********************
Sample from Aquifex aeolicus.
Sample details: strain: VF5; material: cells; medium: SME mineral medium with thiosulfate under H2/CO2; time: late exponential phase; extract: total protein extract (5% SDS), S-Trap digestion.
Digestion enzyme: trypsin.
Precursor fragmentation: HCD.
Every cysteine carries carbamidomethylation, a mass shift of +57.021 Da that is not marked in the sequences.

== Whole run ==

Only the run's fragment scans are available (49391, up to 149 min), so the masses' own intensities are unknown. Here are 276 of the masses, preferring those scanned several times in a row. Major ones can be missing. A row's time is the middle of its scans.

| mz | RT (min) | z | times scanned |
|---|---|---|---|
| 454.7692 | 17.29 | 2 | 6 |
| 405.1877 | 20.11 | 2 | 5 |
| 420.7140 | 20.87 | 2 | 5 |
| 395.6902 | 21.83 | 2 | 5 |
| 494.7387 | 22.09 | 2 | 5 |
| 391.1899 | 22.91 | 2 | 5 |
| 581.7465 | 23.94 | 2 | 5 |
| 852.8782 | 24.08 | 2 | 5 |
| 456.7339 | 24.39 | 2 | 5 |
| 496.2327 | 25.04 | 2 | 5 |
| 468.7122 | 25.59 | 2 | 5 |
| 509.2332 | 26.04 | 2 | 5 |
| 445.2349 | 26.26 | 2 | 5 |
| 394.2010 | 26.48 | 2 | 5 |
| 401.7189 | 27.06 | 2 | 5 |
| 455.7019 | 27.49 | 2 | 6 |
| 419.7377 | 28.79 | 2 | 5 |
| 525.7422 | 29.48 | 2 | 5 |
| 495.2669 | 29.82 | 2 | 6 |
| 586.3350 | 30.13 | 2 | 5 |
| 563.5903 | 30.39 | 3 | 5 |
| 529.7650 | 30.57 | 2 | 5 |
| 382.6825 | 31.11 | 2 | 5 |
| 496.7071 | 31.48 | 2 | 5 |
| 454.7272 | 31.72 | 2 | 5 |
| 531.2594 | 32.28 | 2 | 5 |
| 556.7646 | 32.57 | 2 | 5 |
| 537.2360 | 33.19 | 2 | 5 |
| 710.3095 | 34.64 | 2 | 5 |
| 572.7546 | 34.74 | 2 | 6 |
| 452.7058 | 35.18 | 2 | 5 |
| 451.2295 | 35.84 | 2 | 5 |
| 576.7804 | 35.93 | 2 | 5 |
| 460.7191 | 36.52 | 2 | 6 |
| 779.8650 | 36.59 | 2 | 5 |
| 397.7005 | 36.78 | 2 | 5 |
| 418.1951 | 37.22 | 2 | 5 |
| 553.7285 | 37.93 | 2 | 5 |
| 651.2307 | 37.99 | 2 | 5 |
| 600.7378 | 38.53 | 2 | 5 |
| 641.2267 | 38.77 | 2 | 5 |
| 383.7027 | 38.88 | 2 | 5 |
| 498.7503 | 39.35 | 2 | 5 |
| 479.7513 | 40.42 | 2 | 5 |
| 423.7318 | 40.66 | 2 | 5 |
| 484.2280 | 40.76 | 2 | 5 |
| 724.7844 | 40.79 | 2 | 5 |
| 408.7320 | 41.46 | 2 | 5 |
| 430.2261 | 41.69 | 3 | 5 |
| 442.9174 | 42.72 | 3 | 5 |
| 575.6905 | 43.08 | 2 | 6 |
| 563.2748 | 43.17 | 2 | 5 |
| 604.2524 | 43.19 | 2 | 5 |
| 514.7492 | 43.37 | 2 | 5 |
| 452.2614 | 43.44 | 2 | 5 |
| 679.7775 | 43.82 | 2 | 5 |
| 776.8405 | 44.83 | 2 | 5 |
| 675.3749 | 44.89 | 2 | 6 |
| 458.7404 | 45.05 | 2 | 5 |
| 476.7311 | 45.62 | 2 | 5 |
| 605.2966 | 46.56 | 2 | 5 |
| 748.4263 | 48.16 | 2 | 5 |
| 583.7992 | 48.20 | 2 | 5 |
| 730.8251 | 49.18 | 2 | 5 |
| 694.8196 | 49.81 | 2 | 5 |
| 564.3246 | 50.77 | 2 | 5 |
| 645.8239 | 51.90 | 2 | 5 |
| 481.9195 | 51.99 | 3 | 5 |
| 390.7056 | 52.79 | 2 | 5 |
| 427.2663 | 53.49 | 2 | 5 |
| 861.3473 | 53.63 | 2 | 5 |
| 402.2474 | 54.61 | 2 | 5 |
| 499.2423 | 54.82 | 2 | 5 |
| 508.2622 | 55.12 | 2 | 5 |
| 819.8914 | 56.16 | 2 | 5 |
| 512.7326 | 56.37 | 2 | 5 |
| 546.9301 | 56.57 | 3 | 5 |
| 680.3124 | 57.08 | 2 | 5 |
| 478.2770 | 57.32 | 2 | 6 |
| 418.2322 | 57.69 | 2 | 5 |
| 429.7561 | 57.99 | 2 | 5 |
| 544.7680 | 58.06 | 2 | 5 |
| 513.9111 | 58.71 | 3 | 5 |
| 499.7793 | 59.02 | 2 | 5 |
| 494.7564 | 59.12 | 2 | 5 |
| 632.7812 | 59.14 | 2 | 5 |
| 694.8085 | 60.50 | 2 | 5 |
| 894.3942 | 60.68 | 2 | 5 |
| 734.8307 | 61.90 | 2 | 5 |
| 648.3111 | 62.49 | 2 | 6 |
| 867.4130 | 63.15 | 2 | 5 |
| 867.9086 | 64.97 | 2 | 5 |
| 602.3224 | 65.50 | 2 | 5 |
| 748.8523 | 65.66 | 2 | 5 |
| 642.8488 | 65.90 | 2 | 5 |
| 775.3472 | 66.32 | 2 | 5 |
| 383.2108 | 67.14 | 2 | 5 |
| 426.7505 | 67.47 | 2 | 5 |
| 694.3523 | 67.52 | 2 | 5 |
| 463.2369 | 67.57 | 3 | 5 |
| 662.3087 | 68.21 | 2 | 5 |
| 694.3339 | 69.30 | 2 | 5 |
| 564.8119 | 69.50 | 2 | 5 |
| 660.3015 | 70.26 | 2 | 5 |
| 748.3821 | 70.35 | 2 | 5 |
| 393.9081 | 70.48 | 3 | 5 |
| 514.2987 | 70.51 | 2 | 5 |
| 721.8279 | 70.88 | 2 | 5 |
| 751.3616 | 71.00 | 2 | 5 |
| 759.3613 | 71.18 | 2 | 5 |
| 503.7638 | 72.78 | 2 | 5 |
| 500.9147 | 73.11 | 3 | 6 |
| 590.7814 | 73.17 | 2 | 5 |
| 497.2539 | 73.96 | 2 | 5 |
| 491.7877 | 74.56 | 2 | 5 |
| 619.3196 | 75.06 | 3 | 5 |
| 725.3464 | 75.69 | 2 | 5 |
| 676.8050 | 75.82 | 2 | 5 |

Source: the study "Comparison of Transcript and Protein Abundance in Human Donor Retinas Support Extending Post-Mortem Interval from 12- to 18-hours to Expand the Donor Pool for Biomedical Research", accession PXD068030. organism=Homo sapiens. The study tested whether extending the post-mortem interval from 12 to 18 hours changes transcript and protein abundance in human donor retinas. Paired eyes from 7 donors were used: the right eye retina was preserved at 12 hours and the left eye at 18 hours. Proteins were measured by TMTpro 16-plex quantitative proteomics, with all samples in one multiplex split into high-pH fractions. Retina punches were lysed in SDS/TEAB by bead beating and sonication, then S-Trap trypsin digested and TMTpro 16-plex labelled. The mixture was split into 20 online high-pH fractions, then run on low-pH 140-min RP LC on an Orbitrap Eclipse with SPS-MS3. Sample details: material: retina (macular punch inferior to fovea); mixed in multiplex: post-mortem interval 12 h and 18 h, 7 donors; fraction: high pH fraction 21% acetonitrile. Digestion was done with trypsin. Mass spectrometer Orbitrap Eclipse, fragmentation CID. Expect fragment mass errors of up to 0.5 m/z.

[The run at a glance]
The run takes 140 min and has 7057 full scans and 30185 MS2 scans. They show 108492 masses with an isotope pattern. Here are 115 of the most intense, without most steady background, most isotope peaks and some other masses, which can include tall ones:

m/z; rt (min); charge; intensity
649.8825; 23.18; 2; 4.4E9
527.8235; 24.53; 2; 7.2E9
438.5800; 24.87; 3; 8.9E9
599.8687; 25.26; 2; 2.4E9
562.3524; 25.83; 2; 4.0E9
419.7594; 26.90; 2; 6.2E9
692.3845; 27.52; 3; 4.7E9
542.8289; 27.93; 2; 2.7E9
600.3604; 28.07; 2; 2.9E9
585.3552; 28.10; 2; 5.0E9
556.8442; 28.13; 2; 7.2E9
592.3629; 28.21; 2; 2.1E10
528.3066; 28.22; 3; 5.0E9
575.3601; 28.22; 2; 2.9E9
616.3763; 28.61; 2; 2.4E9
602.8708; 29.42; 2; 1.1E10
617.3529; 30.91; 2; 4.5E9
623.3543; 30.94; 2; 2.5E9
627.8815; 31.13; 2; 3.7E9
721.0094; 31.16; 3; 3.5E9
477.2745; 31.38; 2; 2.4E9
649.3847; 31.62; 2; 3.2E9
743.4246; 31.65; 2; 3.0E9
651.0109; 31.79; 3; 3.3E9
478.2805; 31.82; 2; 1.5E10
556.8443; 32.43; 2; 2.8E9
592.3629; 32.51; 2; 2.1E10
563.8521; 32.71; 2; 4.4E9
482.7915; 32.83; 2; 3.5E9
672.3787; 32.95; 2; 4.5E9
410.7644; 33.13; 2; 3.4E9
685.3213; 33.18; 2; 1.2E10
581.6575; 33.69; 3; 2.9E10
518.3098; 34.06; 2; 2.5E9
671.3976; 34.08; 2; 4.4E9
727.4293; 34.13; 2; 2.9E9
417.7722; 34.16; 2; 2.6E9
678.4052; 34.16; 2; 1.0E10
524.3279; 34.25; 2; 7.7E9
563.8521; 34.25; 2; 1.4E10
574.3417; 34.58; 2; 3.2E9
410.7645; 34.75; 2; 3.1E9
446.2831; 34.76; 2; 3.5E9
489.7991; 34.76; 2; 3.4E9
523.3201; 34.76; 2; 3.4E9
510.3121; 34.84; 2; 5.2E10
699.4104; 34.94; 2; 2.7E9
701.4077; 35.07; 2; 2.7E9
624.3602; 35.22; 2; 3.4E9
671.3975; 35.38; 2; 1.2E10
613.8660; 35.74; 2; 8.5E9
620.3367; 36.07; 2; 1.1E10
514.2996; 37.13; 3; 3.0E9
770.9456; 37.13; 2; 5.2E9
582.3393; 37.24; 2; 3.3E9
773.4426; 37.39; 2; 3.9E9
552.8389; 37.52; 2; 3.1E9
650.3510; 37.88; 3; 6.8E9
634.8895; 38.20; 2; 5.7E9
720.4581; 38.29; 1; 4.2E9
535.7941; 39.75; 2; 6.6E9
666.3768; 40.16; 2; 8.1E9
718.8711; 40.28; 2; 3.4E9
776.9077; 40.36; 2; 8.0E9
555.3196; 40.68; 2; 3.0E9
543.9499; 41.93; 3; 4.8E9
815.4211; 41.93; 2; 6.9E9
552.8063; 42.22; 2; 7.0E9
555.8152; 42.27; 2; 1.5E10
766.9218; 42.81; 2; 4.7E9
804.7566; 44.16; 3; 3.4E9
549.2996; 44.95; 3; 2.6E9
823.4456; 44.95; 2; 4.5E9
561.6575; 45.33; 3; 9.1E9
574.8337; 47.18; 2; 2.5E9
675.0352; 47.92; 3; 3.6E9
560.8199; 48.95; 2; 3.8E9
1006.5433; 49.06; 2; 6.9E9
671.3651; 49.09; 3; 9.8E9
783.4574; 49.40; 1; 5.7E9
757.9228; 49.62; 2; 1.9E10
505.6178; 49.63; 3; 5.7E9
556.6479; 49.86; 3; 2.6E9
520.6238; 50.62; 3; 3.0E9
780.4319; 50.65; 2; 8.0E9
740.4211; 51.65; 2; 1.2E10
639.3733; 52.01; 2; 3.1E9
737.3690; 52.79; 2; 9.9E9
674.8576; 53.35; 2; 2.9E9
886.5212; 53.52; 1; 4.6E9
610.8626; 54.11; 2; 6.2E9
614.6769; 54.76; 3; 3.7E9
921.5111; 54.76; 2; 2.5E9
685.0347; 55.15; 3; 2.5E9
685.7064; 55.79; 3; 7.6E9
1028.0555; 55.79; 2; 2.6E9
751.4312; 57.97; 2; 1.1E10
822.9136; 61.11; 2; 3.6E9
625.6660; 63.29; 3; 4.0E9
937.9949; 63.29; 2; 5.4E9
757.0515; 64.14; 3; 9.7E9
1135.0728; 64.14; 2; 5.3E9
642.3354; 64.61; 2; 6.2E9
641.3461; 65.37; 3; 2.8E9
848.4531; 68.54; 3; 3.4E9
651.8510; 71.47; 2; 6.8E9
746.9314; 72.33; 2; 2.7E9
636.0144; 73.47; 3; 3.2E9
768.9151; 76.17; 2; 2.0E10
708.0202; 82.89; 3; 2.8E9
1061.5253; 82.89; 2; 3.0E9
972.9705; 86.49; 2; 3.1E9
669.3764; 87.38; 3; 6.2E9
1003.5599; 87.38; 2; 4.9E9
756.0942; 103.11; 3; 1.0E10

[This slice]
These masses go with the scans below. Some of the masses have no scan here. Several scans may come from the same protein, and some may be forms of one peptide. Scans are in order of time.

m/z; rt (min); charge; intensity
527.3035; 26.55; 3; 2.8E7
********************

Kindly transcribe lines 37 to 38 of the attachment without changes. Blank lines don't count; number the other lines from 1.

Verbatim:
| 537.2360 | 33.19 | 2 | 5 |
| 710.3095 | 34.64 | 2 | 5 |